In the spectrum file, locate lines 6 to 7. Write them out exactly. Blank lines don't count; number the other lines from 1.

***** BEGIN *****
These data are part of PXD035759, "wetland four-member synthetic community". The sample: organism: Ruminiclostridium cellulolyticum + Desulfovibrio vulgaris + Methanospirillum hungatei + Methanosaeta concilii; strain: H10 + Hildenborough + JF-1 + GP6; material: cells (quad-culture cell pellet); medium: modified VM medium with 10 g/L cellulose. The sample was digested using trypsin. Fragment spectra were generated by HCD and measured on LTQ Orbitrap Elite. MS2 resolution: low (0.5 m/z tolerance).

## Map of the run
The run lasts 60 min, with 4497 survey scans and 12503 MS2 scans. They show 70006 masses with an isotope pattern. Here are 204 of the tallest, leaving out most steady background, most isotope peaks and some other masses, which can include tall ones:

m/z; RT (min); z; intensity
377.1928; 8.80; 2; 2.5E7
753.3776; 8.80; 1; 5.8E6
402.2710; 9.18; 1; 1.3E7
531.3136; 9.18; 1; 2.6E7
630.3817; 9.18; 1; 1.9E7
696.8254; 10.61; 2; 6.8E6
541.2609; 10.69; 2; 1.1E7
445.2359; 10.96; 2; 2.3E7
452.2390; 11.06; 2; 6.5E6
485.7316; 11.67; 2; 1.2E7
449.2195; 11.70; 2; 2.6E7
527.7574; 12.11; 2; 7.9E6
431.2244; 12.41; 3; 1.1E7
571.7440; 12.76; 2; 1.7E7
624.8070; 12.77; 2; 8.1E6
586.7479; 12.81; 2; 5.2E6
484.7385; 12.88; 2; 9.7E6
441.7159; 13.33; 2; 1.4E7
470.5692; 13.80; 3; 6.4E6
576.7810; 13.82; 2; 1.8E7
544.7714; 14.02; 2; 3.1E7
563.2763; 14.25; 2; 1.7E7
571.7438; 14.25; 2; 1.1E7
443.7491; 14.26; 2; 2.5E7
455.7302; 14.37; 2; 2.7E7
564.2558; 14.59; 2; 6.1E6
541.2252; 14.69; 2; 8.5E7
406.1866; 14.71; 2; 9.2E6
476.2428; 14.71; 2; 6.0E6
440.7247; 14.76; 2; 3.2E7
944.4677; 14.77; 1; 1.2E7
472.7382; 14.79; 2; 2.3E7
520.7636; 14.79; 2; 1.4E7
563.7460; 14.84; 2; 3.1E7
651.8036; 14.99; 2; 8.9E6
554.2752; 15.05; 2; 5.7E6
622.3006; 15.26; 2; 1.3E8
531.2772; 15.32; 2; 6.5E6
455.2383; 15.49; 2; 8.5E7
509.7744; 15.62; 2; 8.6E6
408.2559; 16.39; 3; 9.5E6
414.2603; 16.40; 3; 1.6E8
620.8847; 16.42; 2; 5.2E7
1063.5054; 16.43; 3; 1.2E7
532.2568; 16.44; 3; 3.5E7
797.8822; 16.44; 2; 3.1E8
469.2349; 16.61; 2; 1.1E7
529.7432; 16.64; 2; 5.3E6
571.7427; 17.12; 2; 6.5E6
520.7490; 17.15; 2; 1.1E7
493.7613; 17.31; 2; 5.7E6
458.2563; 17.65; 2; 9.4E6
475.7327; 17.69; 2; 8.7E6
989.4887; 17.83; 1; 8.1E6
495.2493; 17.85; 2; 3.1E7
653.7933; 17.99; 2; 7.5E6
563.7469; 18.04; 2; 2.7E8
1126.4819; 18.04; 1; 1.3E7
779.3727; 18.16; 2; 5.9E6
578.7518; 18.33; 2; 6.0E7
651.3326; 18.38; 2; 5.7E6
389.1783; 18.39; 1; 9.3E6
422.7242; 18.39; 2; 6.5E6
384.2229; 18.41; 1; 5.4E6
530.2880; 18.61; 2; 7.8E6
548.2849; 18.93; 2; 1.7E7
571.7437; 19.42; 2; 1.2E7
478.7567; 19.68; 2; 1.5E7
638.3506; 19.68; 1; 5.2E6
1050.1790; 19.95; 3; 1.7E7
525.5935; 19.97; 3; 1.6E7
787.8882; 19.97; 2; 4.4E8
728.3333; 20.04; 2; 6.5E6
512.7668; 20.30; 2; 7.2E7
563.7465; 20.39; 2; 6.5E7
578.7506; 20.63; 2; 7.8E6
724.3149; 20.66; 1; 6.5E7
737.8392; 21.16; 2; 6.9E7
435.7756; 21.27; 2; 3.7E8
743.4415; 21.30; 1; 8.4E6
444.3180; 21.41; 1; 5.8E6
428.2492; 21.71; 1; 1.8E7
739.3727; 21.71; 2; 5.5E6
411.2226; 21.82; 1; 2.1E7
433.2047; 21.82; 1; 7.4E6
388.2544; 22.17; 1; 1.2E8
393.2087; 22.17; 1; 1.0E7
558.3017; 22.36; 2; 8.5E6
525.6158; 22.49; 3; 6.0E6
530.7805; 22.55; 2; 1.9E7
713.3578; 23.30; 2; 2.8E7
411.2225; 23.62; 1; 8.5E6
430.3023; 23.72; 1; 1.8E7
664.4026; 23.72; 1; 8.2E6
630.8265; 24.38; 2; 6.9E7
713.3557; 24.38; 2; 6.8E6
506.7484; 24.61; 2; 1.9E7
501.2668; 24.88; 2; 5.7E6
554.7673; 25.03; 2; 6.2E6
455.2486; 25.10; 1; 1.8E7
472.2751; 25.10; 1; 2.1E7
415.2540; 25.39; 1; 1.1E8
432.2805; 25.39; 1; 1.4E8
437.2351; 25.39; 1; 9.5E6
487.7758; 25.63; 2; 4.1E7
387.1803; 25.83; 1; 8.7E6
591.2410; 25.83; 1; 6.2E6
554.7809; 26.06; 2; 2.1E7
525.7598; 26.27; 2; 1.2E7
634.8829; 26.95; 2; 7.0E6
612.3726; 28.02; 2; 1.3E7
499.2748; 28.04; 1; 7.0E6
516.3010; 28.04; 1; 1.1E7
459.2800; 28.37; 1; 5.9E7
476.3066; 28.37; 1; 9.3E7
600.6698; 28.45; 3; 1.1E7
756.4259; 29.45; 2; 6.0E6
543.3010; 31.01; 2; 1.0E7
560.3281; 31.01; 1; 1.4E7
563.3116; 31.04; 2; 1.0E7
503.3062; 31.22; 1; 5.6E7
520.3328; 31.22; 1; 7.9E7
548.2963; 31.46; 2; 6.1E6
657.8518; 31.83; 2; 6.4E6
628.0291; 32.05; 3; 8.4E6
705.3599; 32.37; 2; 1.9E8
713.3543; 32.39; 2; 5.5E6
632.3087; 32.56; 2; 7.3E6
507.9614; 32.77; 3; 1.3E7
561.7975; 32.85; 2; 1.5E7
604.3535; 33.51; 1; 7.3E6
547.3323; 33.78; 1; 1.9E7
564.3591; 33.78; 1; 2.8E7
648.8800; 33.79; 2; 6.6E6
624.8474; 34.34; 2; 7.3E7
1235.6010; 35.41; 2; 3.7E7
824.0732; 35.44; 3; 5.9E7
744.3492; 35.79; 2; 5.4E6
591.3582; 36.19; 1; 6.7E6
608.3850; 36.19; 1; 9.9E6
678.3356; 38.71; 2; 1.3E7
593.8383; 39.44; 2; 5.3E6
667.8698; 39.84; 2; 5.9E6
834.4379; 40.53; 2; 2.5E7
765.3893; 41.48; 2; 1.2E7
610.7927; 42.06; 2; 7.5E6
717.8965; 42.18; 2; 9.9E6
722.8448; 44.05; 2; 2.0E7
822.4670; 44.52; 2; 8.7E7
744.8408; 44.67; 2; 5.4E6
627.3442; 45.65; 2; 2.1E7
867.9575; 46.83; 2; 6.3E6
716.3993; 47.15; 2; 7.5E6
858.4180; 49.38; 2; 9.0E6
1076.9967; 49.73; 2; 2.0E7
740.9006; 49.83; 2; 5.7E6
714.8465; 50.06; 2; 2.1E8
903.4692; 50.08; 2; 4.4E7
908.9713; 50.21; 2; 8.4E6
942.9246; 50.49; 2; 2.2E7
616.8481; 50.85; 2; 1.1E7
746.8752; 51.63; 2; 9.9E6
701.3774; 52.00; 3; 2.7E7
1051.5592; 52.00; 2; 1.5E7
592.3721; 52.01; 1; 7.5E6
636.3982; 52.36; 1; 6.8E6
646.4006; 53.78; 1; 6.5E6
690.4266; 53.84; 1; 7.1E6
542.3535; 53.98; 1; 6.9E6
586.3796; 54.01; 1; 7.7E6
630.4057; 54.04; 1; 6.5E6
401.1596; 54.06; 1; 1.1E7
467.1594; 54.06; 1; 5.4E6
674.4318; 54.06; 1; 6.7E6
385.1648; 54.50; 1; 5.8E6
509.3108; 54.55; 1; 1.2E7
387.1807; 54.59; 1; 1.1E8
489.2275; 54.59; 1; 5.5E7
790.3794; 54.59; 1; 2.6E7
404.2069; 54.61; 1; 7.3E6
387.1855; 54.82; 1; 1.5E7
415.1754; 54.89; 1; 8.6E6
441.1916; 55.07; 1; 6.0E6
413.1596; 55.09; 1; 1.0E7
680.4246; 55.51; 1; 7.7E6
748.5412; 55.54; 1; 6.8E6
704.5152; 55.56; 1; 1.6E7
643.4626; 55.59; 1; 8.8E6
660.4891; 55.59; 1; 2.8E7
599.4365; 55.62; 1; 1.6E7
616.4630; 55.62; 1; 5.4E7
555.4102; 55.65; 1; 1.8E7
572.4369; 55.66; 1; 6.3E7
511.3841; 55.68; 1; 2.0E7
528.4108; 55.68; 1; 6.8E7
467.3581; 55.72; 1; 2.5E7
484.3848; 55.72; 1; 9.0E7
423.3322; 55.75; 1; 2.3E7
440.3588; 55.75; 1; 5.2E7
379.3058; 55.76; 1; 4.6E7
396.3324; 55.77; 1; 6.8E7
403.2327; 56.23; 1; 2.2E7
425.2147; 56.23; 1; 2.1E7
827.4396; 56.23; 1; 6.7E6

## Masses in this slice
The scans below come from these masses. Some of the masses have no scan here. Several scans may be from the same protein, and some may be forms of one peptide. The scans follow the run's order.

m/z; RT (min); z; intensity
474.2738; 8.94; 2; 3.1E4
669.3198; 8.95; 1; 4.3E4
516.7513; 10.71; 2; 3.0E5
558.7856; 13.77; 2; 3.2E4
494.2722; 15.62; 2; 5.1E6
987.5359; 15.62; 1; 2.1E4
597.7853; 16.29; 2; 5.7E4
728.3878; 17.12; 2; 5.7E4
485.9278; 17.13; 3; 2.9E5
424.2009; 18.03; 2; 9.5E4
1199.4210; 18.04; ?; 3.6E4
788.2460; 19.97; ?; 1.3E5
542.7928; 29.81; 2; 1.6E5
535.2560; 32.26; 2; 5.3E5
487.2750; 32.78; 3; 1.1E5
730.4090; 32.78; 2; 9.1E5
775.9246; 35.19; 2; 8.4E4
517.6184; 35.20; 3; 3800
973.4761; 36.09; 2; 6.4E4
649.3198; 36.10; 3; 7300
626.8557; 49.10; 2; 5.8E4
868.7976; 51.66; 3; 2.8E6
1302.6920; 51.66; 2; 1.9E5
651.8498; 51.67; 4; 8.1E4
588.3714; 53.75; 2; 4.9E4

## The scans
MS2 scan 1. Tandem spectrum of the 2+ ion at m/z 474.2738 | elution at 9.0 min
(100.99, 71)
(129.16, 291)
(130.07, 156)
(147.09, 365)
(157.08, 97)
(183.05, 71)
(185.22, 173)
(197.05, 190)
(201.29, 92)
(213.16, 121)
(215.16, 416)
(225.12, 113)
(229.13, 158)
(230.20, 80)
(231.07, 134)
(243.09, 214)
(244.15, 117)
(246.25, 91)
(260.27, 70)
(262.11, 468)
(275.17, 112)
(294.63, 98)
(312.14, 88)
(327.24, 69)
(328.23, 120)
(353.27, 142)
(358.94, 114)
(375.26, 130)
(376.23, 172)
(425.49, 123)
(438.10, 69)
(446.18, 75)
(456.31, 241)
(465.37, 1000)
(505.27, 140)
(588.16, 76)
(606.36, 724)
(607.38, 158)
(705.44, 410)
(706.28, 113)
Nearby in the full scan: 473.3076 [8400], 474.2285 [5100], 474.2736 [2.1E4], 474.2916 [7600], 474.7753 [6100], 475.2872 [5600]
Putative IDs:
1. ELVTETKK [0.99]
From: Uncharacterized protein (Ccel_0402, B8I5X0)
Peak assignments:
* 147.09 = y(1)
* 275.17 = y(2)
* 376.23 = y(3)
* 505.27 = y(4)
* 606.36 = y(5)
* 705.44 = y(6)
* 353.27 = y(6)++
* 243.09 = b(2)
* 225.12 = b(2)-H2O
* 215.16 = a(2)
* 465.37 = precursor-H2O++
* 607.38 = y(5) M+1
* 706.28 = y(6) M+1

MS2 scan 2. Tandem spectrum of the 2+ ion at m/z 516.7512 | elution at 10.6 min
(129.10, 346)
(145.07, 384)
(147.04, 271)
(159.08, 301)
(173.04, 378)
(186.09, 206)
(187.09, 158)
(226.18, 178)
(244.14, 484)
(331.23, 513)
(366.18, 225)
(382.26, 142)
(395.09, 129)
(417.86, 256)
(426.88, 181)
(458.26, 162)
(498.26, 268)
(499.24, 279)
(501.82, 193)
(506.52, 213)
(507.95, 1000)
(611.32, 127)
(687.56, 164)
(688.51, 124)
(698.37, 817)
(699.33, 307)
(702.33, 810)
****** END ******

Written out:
753.3776; 8.80; 1; 5.8E6
402.2710; 9.18; 1; 1.3E7